For one, those organizations that had already been involved in the work are sometimes forgotten. It's dangerous when "people who are most affected by issues are not funded and trusted to lead the efforts to address them," writes Vu Le in a recent post on his blog, Nonprofit With Balls. There is only a certain amount of money available in this community to support work on any issue. If a large slice of the pie is suddenly sent to the Big Shiny New Idea, it means that the organizations that have been in the trenches all this time will see a reduction of their slice. In some cases, it might be a good thing, because they simply were not getting the job done. In other cases, it is a bad thing, because the funding was decreased just because the existing organization did not fit easily into the Big Shiny New Idea, even though they are doing good work.
The concept behind the Big Shiny New Idea is similar to the trickle-down theory of economics. The large agencies receive the money because the donors can have confidence that there is infrastructure in place to manage the volume of work that needs to get done. The intent is for the big agency to partner with and share the work and the money with small, community-based agencies. But, as with the trickle-down theory of economics, the practice is not always the same as the theory. Rich people don’t get rich by giving their money away: they get rich by keeping it. The big agencies did not get big by subcontracting and partnering. They got big by getting the grant, keeping the money, and doing the work themselves. And that’s what happens often in this scenario. Not to mention that the large agency is often a white agency and they “partner” with agencies of color but don’t share the work or the money.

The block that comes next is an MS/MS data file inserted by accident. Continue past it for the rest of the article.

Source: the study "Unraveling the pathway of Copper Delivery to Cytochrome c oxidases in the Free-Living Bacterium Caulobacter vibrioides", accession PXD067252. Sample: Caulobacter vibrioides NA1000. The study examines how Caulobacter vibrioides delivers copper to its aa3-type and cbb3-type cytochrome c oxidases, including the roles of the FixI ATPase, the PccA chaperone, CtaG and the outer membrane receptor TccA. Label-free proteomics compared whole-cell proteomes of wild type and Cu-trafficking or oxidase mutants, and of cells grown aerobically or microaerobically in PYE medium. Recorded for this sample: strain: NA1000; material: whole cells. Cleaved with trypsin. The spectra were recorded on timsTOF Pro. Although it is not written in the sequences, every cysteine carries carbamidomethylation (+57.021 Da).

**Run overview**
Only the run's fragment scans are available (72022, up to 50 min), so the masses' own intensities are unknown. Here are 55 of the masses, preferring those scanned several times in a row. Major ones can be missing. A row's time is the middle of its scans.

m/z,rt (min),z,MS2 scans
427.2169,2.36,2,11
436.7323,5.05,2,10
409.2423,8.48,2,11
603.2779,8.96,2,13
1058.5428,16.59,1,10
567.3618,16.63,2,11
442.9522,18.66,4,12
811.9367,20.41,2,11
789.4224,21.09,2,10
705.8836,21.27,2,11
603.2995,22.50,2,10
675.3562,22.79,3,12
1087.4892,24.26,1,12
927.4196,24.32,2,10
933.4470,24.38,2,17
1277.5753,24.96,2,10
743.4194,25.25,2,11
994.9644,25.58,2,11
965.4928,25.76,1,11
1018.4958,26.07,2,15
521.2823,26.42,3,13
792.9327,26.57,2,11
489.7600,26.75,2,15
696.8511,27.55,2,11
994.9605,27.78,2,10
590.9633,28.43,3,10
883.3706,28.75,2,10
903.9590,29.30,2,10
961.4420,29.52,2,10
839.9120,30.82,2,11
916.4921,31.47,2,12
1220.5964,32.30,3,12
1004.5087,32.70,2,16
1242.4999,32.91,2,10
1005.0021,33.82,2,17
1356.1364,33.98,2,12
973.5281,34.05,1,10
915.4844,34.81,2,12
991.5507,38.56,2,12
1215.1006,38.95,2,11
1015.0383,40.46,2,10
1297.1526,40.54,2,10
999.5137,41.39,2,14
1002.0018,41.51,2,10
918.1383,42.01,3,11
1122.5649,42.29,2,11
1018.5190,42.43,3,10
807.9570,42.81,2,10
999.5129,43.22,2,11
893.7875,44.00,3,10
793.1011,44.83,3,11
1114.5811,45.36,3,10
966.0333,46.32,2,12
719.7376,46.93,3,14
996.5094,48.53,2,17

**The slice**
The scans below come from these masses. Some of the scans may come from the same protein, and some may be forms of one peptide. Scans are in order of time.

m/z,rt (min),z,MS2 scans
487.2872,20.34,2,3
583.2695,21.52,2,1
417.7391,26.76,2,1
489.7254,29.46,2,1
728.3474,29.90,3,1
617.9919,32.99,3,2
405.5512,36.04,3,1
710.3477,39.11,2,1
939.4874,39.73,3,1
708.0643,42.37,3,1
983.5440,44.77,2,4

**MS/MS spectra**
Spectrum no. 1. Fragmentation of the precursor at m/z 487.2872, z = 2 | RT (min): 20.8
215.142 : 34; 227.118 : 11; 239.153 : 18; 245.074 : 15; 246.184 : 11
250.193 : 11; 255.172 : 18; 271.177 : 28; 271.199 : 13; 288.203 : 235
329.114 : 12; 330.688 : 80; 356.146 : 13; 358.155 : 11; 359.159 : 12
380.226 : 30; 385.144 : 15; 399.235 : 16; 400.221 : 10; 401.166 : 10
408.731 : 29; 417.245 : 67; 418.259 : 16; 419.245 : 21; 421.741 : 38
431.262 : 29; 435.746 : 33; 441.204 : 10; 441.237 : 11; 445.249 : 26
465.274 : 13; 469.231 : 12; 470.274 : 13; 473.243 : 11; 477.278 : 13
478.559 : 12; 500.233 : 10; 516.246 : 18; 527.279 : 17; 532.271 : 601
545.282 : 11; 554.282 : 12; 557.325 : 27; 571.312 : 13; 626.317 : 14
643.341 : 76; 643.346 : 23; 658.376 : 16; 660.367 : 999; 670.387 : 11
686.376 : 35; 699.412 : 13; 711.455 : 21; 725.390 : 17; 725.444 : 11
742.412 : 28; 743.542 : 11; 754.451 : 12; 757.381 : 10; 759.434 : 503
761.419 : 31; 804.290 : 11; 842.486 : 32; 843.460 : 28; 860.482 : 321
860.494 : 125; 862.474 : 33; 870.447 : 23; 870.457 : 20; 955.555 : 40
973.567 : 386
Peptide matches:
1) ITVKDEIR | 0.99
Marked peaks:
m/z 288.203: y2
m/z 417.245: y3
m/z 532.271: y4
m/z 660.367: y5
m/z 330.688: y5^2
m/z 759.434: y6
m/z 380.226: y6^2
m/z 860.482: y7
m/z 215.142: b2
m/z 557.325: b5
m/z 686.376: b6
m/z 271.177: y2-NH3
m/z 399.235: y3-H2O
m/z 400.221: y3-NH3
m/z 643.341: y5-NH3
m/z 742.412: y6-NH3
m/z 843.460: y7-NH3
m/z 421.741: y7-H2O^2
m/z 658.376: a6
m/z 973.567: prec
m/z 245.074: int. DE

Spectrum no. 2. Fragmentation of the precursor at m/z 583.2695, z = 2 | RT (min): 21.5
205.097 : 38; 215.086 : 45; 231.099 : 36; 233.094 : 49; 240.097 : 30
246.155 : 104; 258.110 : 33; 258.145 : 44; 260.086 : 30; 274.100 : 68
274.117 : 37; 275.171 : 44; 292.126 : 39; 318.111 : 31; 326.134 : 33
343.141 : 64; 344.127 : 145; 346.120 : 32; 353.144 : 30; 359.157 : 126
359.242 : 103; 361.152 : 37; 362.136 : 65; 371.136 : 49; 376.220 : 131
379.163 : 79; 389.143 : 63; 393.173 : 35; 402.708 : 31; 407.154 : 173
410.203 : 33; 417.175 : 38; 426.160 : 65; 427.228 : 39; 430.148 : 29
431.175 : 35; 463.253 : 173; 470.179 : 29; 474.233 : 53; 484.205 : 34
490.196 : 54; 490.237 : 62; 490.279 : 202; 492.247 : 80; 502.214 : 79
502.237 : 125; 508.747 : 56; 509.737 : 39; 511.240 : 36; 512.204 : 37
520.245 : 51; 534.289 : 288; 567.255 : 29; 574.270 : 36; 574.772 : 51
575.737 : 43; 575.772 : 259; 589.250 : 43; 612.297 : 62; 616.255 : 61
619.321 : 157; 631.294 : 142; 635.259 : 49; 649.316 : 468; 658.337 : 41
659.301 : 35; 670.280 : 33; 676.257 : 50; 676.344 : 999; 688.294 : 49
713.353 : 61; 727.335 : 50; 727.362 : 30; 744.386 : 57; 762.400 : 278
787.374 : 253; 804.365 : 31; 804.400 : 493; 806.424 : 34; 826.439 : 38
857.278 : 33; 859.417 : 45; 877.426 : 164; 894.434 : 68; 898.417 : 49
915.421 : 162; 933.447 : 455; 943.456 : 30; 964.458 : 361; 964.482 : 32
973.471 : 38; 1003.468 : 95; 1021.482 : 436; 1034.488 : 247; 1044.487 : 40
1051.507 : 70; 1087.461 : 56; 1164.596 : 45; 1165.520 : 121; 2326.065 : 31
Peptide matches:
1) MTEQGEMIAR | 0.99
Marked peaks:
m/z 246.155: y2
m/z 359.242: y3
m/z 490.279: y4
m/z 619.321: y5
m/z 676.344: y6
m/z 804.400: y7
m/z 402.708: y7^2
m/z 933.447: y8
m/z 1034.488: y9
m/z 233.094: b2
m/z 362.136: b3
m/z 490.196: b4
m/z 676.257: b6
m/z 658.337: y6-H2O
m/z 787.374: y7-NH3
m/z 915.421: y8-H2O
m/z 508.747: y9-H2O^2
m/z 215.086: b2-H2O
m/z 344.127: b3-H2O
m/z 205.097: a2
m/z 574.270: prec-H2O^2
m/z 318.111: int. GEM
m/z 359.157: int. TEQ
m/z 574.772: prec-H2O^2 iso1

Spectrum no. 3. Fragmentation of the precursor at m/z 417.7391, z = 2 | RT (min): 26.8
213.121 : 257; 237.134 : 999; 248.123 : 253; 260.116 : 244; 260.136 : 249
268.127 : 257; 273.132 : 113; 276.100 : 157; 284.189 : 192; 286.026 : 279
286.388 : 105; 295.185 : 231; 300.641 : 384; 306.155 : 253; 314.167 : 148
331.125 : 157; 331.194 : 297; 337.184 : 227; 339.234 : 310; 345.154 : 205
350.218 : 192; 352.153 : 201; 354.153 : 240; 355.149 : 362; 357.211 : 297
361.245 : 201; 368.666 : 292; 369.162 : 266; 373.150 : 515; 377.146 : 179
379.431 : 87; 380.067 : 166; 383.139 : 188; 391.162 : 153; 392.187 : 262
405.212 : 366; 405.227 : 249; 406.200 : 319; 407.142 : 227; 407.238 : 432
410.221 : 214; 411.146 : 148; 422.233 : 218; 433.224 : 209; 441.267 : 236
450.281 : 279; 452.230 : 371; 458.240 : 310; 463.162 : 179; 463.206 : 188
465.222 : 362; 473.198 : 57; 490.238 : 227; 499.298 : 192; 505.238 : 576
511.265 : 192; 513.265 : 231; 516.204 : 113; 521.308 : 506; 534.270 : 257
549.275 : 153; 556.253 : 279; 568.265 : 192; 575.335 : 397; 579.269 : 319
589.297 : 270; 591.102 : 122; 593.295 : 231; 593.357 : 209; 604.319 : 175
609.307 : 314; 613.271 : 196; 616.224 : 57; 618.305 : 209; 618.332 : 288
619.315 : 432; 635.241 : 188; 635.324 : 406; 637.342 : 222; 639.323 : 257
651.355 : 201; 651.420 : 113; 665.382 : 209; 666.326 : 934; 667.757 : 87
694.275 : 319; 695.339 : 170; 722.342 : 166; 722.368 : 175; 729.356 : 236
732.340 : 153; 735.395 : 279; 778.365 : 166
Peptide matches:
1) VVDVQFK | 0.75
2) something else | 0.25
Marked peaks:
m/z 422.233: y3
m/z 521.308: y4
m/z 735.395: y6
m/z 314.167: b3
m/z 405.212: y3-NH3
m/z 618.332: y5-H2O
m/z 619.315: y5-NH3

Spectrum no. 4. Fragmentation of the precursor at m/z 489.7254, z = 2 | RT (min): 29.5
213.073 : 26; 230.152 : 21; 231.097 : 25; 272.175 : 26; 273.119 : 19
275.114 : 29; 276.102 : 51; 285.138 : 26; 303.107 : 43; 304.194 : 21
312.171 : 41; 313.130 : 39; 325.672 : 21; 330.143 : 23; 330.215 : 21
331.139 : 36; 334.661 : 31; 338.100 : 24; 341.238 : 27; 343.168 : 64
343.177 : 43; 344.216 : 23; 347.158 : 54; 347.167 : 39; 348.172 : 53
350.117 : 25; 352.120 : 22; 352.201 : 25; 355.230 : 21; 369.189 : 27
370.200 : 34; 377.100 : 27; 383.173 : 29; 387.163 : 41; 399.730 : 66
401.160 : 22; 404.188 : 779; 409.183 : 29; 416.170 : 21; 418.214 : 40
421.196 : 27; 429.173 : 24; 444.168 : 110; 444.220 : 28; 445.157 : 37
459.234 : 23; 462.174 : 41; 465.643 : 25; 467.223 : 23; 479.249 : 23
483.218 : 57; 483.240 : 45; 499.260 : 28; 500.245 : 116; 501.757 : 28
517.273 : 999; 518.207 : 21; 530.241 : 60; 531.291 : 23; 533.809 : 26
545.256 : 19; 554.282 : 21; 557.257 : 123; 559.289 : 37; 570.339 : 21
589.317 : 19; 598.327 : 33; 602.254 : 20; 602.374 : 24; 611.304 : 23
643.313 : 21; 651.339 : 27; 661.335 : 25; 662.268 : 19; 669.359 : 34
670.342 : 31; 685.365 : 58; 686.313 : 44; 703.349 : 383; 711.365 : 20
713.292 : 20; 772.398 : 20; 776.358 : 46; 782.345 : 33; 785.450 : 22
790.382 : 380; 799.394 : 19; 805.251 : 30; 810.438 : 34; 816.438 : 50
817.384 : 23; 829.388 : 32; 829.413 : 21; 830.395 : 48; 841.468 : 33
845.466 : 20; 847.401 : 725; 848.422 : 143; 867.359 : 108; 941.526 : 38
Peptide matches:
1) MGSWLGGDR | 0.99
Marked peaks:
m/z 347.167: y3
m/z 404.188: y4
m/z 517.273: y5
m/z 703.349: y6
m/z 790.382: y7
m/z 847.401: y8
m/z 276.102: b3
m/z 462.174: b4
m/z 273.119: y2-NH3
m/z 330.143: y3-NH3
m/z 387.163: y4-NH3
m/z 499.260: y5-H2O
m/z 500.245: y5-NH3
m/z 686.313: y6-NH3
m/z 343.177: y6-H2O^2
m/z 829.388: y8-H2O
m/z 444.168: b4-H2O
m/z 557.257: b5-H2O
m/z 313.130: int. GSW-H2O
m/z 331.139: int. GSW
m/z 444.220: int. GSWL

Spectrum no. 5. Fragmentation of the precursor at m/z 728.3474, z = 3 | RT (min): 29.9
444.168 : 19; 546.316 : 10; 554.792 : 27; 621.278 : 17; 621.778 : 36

Finally, the Big Shiny New Idea is never intended to last forever. It is intended to get something started that would lead to significant change in the way we address the issue. In other words, the money will stop at some point, often when the next Big Shiny New Idea comes along. What then? Too often, neither the donor nor the nonprofits have taken the time to think this through and develop ways to make the initiative sustainable when that original seed funding comes to an end. Both the donors and the nonprofits are guilty in this case. Often it is the nonprofits that are most culpable when they choose not to hear or heed the donor’s warning that the funding has three years, two years, one year left to go.
Honoring What's Working Well Locally
It used to be the case that a nonprofit would see an issue, come up with a solution, go to the donor, and ask for financial support. The nonprofit was leading the process. Then came “donor-centered fundraising,” which sees the process as a partnership. Nonprofits and donors each have priorities, and the question is whether or not they match. If they do, the funds are made available. The activist donor is a new element of the process. It’s not a bad idea, as such, to have activist donors and their Big Shiny New Ideas. I just hope we can remember, respect, and continue to support what we already have that is working well.
I would like nonprofits to be comfortable in speaking up, identifying what is working and what is not. What are your stories of agencies, people, and ideas that have benefitted from the Big Shiny New Idea, and those that may have been left behind? Please use the comments link below to tell your story.